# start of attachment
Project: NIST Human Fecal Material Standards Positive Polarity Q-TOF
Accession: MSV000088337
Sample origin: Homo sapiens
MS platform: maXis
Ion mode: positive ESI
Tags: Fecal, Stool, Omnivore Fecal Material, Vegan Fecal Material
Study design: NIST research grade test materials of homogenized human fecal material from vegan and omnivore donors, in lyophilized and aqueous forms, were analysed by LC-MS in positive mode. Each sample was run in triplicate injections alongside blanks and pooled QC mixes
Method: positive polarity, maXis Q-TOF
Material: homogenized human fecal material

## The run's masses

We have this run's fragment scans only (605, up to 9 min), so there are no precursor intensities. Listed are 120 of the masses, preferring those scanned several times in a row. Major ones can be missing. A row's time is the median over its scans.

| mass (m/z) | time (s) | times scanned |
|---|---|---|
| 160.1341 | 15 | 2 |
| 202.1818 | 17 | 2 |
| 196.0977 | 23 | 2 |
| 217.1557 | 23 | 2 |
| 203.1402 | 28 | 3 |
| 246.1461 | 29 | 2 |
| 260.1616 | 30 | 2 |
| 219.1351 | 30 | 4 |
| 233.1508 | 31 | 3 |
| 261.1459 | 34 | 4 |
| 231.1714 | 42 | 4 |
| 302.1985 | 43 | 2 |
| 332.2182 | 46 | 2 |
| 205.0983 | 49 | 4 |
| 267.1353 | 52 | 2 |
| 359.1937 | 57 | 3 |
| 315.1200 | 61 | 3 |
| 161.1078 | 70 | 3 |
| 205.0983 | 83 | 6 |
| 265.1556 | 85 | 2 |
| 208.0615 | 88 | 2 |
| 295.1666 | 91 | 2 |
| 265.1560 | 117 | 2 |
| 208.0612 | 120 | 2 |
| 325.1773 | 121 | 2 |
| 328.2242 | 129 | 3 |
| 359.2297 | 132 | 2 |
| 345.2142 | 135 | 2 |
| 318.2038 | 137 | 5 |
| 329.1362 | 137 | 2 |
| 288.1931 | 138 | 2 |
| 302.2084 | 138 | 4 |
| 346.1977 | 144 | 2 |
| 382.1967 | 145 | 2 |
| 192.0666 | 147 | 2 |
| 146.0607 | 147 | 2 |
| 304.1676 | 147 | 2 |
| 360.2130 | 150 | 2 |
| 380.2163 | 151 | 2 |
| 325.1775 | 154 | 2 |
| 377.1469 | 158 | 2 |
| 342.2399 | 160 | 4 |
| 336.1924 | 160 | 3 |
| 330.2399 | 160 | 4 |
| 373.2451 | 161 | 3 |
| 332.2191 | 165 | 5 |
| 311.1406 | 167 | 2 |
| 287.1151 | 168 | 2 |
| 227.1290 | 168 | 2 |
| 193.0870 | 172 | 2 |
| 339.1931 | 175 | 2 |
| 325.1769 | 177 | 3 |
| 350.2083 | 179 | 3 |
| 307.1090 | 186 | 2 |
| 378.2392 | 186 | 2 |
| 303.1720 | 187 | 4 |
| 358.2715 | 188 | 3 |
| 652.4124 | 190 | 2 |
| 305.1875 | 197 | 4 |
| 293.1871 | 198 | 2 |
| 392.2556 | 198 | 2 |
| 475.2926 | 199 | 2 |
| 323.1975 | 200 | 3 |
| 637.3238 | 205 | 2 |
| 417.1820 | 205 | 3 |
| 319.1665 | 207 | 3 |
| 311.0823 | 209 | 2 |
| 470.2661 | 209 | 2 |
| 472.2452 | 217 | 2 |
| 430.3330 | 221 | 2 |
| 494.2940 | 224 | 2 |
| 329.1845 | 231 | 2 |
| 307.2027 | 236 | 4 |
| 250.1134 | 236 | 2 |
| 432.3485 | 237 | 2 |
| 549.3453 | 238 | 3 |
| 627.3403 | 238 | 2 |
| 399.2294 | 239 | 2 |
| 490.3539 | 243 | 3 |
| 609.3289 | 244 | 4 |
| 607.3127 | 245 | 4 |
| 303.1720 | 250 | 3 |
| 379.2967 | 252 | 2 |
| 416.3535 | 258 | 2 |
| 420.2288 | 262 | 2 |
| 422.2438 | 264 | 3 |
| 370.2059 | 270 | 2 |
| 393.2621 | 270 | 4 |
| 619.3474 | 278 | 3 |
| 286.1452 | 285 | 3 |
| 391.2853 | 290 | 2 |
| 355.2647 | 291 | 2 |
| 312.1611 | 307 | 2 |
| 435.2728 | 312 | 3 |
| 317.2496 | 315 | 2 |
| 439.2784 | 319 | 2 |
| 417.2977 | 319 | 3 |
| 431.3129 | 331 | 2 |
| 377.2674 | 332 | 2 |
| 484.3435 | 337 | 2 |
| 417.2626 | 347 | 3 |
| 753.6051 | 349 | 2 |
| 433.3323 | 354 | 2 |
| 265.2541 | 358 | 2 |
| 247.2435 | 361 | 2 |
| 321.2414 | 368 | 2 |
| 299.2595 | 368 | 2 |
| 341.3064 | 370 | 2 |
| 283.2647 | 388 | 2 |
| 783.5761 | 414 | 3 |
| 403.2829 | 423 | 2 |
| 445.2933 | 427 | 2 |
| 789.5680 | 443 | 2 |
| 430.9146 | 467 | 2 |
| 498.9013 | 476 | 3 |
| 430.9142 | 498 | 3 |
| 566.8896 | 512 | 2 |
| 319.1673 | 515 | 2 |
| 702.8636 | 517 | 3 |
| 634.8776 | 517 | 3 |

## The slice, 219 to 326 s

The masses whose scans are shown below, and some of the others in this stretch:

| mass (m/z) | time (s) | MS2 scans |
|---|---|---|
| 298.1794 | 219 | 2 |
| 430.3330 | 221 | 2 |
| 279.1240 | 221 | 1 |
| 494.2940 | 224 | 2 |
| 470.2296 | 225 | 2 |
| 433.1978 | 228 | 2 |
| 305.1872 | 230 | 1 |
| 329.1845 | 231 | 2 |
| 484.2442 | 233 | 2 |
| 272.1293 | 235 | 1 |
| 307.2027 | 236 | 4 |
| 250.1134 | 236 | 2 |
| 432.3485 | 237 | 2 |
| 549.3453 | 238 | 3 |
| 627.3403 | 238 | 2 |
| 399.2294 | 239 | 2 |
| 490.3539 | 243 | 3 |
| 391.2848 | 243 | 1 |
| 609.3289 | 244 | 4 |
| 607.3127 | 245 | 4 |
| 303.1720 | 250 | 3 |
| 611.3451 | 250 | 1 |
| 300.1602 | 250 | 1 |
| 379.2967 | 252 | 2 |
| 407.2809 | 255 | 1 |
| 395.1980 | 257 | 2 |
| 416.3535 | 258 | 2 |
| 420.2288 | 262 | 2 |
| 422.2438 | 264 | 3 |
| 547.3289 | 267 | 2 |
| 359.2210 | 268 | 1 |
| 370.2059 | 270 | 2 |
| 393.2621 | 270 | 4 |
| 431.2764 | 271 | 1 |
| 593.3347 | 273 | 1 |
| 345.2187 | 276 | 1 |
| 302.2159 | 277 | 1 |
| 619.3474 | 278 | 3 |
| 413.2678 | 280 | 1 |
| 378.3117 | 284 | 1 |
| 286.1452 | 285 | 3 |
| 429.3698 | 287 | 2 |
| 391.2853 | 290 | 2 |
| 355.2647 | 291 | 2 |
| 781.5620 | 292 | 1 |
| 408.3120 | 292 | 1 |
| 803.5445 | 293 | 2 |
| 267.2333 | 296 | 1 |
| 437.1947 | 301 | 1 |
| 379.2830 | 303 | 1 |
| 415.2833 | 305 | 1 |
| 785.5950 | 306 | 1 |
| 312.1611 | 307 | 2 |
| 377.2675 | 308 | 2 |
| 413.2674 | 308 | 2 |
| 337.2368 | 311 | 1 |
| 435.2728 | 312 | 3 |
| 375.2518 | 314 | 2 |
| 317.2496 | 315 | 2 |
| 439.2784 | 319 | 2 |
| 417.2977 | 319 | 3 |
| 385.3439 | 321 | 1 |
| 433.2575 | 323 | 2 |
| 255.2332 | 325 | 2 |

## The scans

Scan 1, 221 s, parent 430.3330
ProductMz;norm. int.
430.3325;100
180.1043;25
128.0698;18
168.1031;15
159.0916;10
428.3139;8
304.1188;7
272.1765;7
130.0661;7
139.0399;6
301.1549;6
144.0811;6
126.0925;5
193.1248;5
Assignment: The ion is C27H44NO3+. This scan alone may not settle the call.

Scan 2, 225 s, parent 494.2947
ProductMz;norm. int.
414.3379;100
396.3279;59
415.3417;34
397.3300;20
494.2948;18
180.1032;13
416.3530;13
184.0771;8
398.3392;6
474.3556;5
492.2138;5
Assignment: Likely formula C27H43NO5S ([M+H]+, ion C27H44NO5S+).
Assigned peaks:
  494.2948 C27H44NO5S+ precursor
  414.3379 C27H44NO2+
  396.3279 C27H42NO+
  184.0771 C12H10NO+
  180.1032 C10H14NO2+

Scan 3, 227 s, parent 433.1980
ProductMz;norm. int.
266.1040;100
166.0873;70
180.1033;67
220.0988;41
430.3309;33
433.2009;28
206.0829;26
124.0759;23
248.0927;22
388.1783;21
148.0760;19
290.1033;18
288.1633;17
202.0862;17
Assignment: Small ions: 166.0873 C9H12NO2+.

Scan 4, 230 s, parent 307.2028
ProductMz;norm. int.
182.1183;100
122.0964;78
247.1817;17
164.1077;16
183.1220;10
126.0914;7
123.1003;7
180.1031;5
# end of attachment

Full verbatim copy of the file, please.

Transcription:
Project: NIST Human Fecal Material Standards Positive Polarity Q-TOF
Accession: MSV000088337
Sample origin: Homo sapiens
MS platform: maXis
Ion mode: positive ESI
Tags: Fecal, Stool, Omnivore Fecal Material, Vegan Fecal Material
Study design: NIST research grade test materials of homogenized human fecal material from vegan and omnivore donors, in lyophilized and aqueous forms, were analysed by LC-MS in positive mode. Each sample was run in triplicate injections alongside blanks and pooled QC mixes
Method: positive polarity, maXis Q-TOF
Material: homogenized human fecal material

## The run's masses

We have this run's fragment scans only (605, up to 9 min), so there are no precursor intensities. Listed are 120 of the masses, preferring those scanned several times in a row. Major ones can be missing. A row's time is the median over its scans.

| mass (m/z) | time (s) | times scanned |
|---|---|---|
| 160.1341 | 15 | 2 |
| 202.1818 | 17 | 2 |
| 196.0977 | 23 | 2 |
| 217.1557 | 23 | 2 |
| 203.1402 | 28 | 3 |
| 246.1461 | 29 | 2 |
| 260.1616 | 30 | 2 |
| 219.1351 | 30 | 4 |
| 233.1508 | 31 | 3 |
| 261.1459 | 34 | 4 |
| 231.1714 | 42 | 4 |
| 302.1985 | 43 | 2 |
| 332.2182 | 46 | 2 |
| 205.0983 | 49 | 4 |
| 267.1353 | 52 | 2 |
| 359.1937 | 57 | 3 |
| 315.1200 | 61 | 3 |
| 161.1078 | 70 | 3 |
| 205.0983 | 83 | 6 |
| 265.1556 | 85 | 2 |
| 208.0615 | 88 | 2 |
| 295.1666 | 91 | 2 |
| 265.1560 | 117 | 2 |
| 208.0612 | 120 | 2 |
| 325.1773 | 121 | 2 |
| 328.2242 | 129 | 3 |
| 359.2297 | 132 | 2 |
| 345.2142 | 135 | 2 |
| 318.2038 | 137 | 5 |
| 329.1362 | 137 | 2 |
| 288.1931 | 138 | 2 |
| 302.2084 | 138 | 4 |
| 346.1977 | 144 | 2 |
| 382.1967 | 145 | 2 |
| 192.0666 | 147 | 2 |
| 146.0607 | 147 | 2 |
| 304.1676 | 147 | 2 |
| 360.2130 | 150 | 2 |
| 380.2163 | 151 | 2 |
| 325.1775 | 154 | 2 |
| 377.1469 | 158 | 2 |
| 342.2399 | 160 | 4 |
| 336.1924 | 160 | 3 |
| 330.2399 | 160 | 4 |
| 373.2451 | 161 | 3 |
| 332.2191 | 165 | 5 |
| 311.1406 | 167 | 2 |
| 287.1151 | 168 | 2 |
| 227.1290 | 168 | 2 |
| 193.0870 | 172 | 2 |
| 339.1931 | 175 | 2 |
| 325.1769 | 177 | 3 |
| 350.2083 | 179 | 3 |
| 307.1090 | 186 | 2 |
| 378.2392 | 186 | 2 |
| 303.1720 | 187 | 4 |
| 358.2715 | 188 | 3 |
| 652.4124 | 190 | 2 |
| 305.1875 | 197 | 4 |
| 293.1871 | 198 | 2 |
| 392.2556 | 198 | 2 |
| 475.2926 | 199 | 2 |
| 323.1975 | 200 | 3 |
| 637.3238 | 205 | 2 |
| 417.1820 | 205 | 3 |
| 319.1665 | 207 | 3 |
| 311.0823 | 209 | 2 |
| 470.2661 | 209 | 2 |
| 472.2452 | 217 | 2 |
| 430.3330 | 221 | 2 |
| 494.2940 | 224 | 2 |
| 329.1845 | 231 | 2 |
| 307.2027 | 236 | 4 |
| 250.1134 | 236 | 2 |
| 432.3485 | 237 | 2 |
| 549.3453 | 238 | 3 |
| 627.3403 | 238 | 2 |
| 399.2294 | 239 | 2 |
| 490.3539 | 243 | 3 |
| 609.3289 | 244 | 4 |
| 607.3127 | 245 | 4 |
| 303.1720 | 250 | 3 |
| 379.2967 | 252 | 2 |
| 416.3535 | 258 | 2 |
| 420.2288 | 262 | 2 |
| 422.2438 | 264 | 3 |
| 370.2059 | 270 | 2 |
| 393.2621 | 270 | 4 |
| 619.3474 | 278 | 3 |
| 286.1452 | 285 | 3 |
| 391.2853 | 290 | 2 |
| 355.2647 | 291 | 2 |
| 312.1611 | 307 | 2 |
| 435.2728 | 312 | 3 |
| 317.2496 | 315 | 2 |
| 439.2784 | 319 | 2 |
| 417.2977 | 319 | 3 |
| 431.3129 | 331 | 2 |
| 377.2674 | 332 | 2 |
| 484.3435 | 337 | 2 |
| 417.2626 | 347 | 3 |
| 753.6051 | 349 | 2 |
| 433.3323 | 354 | 2 |
| 265.2541 | 358 | 2 |
| 247.2435 | 361 | 2 |
| 321.2414 | 368 | 2 |
| 299.2595 | 368 | 2 |
| 341.3064 | 370 | 2 |
| 283.2647 | 388 | 2 |
| 783.5761 | 414 | 3 |
| 403.2829 | 423 | 2 |
| 445.2933 | 427 | 2 |
| 789.5680 | 443 | 2 |
| 430.9146 | 467 | 2 |
| 498.9013 | 476 | 3 |
| 430.9142 | 498 | 3 |
| 566.8896 | 512 | 2 |
| 319.1673 | 515 | 2 |
| 702.8636 | 517 | 3 |
| 634.8776 | 517 | 3 |

## The slice, 219 to 326 s

The masses whose scans are shown below, and some of the others in this stretch:

| mass (m/z) | time (s) | MS2 scans |
|---|---|---|
| 298.1794 | 219 | 2 |
| 430.3330 | 221 | 2 |
| 279.1240 | 221 | 1 |
| 494.2940 | 224 | 2 |
| 470.2296 | 225 | 2 |
| 433.1978 | 228 | 2 |
| 305.1872 | 230 | 1 |
| 329.1845 | 231 | 2 |
| 484.2442 | 233 | 2 |
| 272.1293 | 235 | 1 |
| 307.2027 | 236 | 4 |
| 250.1134 | 236 | 2 |
| 432.3485 | 237 | 2 |
| 549.3453 | 238 | 3 |
| 627.3403 | 238 | 2 |
| 399.2294 | 239 | 2 |
| 490.3539 | 243 | 3 |
| 391.2848 | 243 | 1 |
| 609.3289 | 244 | 4 |
| 607.3127 | 245 | 4 |
| 303.1720 | 250 | 3 |
| 611.3451 | 250 | 1 |
| 300.1602 | 250 | 1 |
| 379.2967 | 252 | 2 |
| 407.2809 | 255 | 1 |
| 395.1980 | 257 | 2 |
| 416.3535 | 258 | 2 |
| 420.2288 | 262 | 2 |
| 422.2438 | 264 | 3 |
| 547.3289 | 267 | 2 |
| 359.2210 | 268 | 1 |
| 370.2059 | 270 | 2 |
| 393.2621 | 270 | 4 |
| 431.2764 | 271 | 1 |
| 593.3347 | 273 | 1 |
| 345.2187 | 276 | 1 |
| 302.2159 | 277 | 1 |
| 619.3474 | 278 | 3 |
| 413.2678 | 280 | 1 |
| 378.3117 | 284 | 1 |
| 286.1452 | 285 | 3 |
| 429.3698 | 287 | 2 |
| 391.2853 | 290 | 2 |
| 355.2647 | 291 | 2 |
| 781.5620 | 292 | 1 |
| 408.3120 | 292 | 1 |
| 803.5445 | 293 | 2 |
| 267.2333 | 296 | 1 |
| 437.1947 | 301 | 1 |
| 379.2830 | 303 | 1 |
| 415.2833 | 305 | 1 |
| 785.5950 | 306 | 1 |
| 312.1611 | 307 | 2 |
| 377.2675 | 308 | 2 |
| 413.2674 | 308 | 2 |
| 337.2368 | 311 | 1 |
| 435.2728 | 312 | 3 |
| 375.2518 | 314 | 2 |
| 317.2496 | 315 | 2 |
| 439.2784 | 319 | 2 |
| 417.2977 | 319 | 3 |
| 385.3439 | 321 | 1 |
| 433.2575 | 323 | 2 |
| 255.2332 | 325 | 2 |

## The scans

Scan 1, 221 s, parent 430.3330
ProductMz;norm. int.
430.3325;100
180.1043;25
128.0698;18
168.1031;15
159.0916;10
428.3139;8
304.1188;7
272.1765;7
130.0661;7
139.0399;6
301.1549;6
144.0811;6
126.0925;5
193.1248;5
Assignment: The ion is C27H44NO3+. This scan alone may not settle the call.

Scan 2, 225 s, parent 494.2947
ProductMz;norm. int.
414.3379;100
396.3279;59
415.3417;34
397.3300;20
494.2948;18
180.1032;13
416.3530;13
184.0771;8
398.3392;6
474.3556;5
492.2138;5
Assignment: Likely formula C27H43NO5S ([M+H]+, ion C27H44NO5S+).
Assigned peaks:
  494.2948 C27H44NO5S+ precursor
  414.3379 C27H44NO2+
  396.3279 C27H42NO+
  184.0771 C12H10NO+
  180.1032 C10H14NO2+

Scan 3, 227 s, parent 433.1980
ProductMz;norm. int.
266.1040;100
166.0873;70
180.1033;67
220.0988;41
430.3309;33
433.2009;28
206.0829;26
124.0759;23
248.0927;22
388.1783;21
148.0760;19
290.1033;18
288.1633;17
202.0862;17
Assignment: Small ions: 166.0873 C9H12NO2+.

Scan 4, 230 s, parent 307.2028
ProductMz;norm. int.
182.1183;100
122.0964;78
247.1817;17
164.1077;16
183.1220;10
126.0914;7
123.1003;7
180.1031;5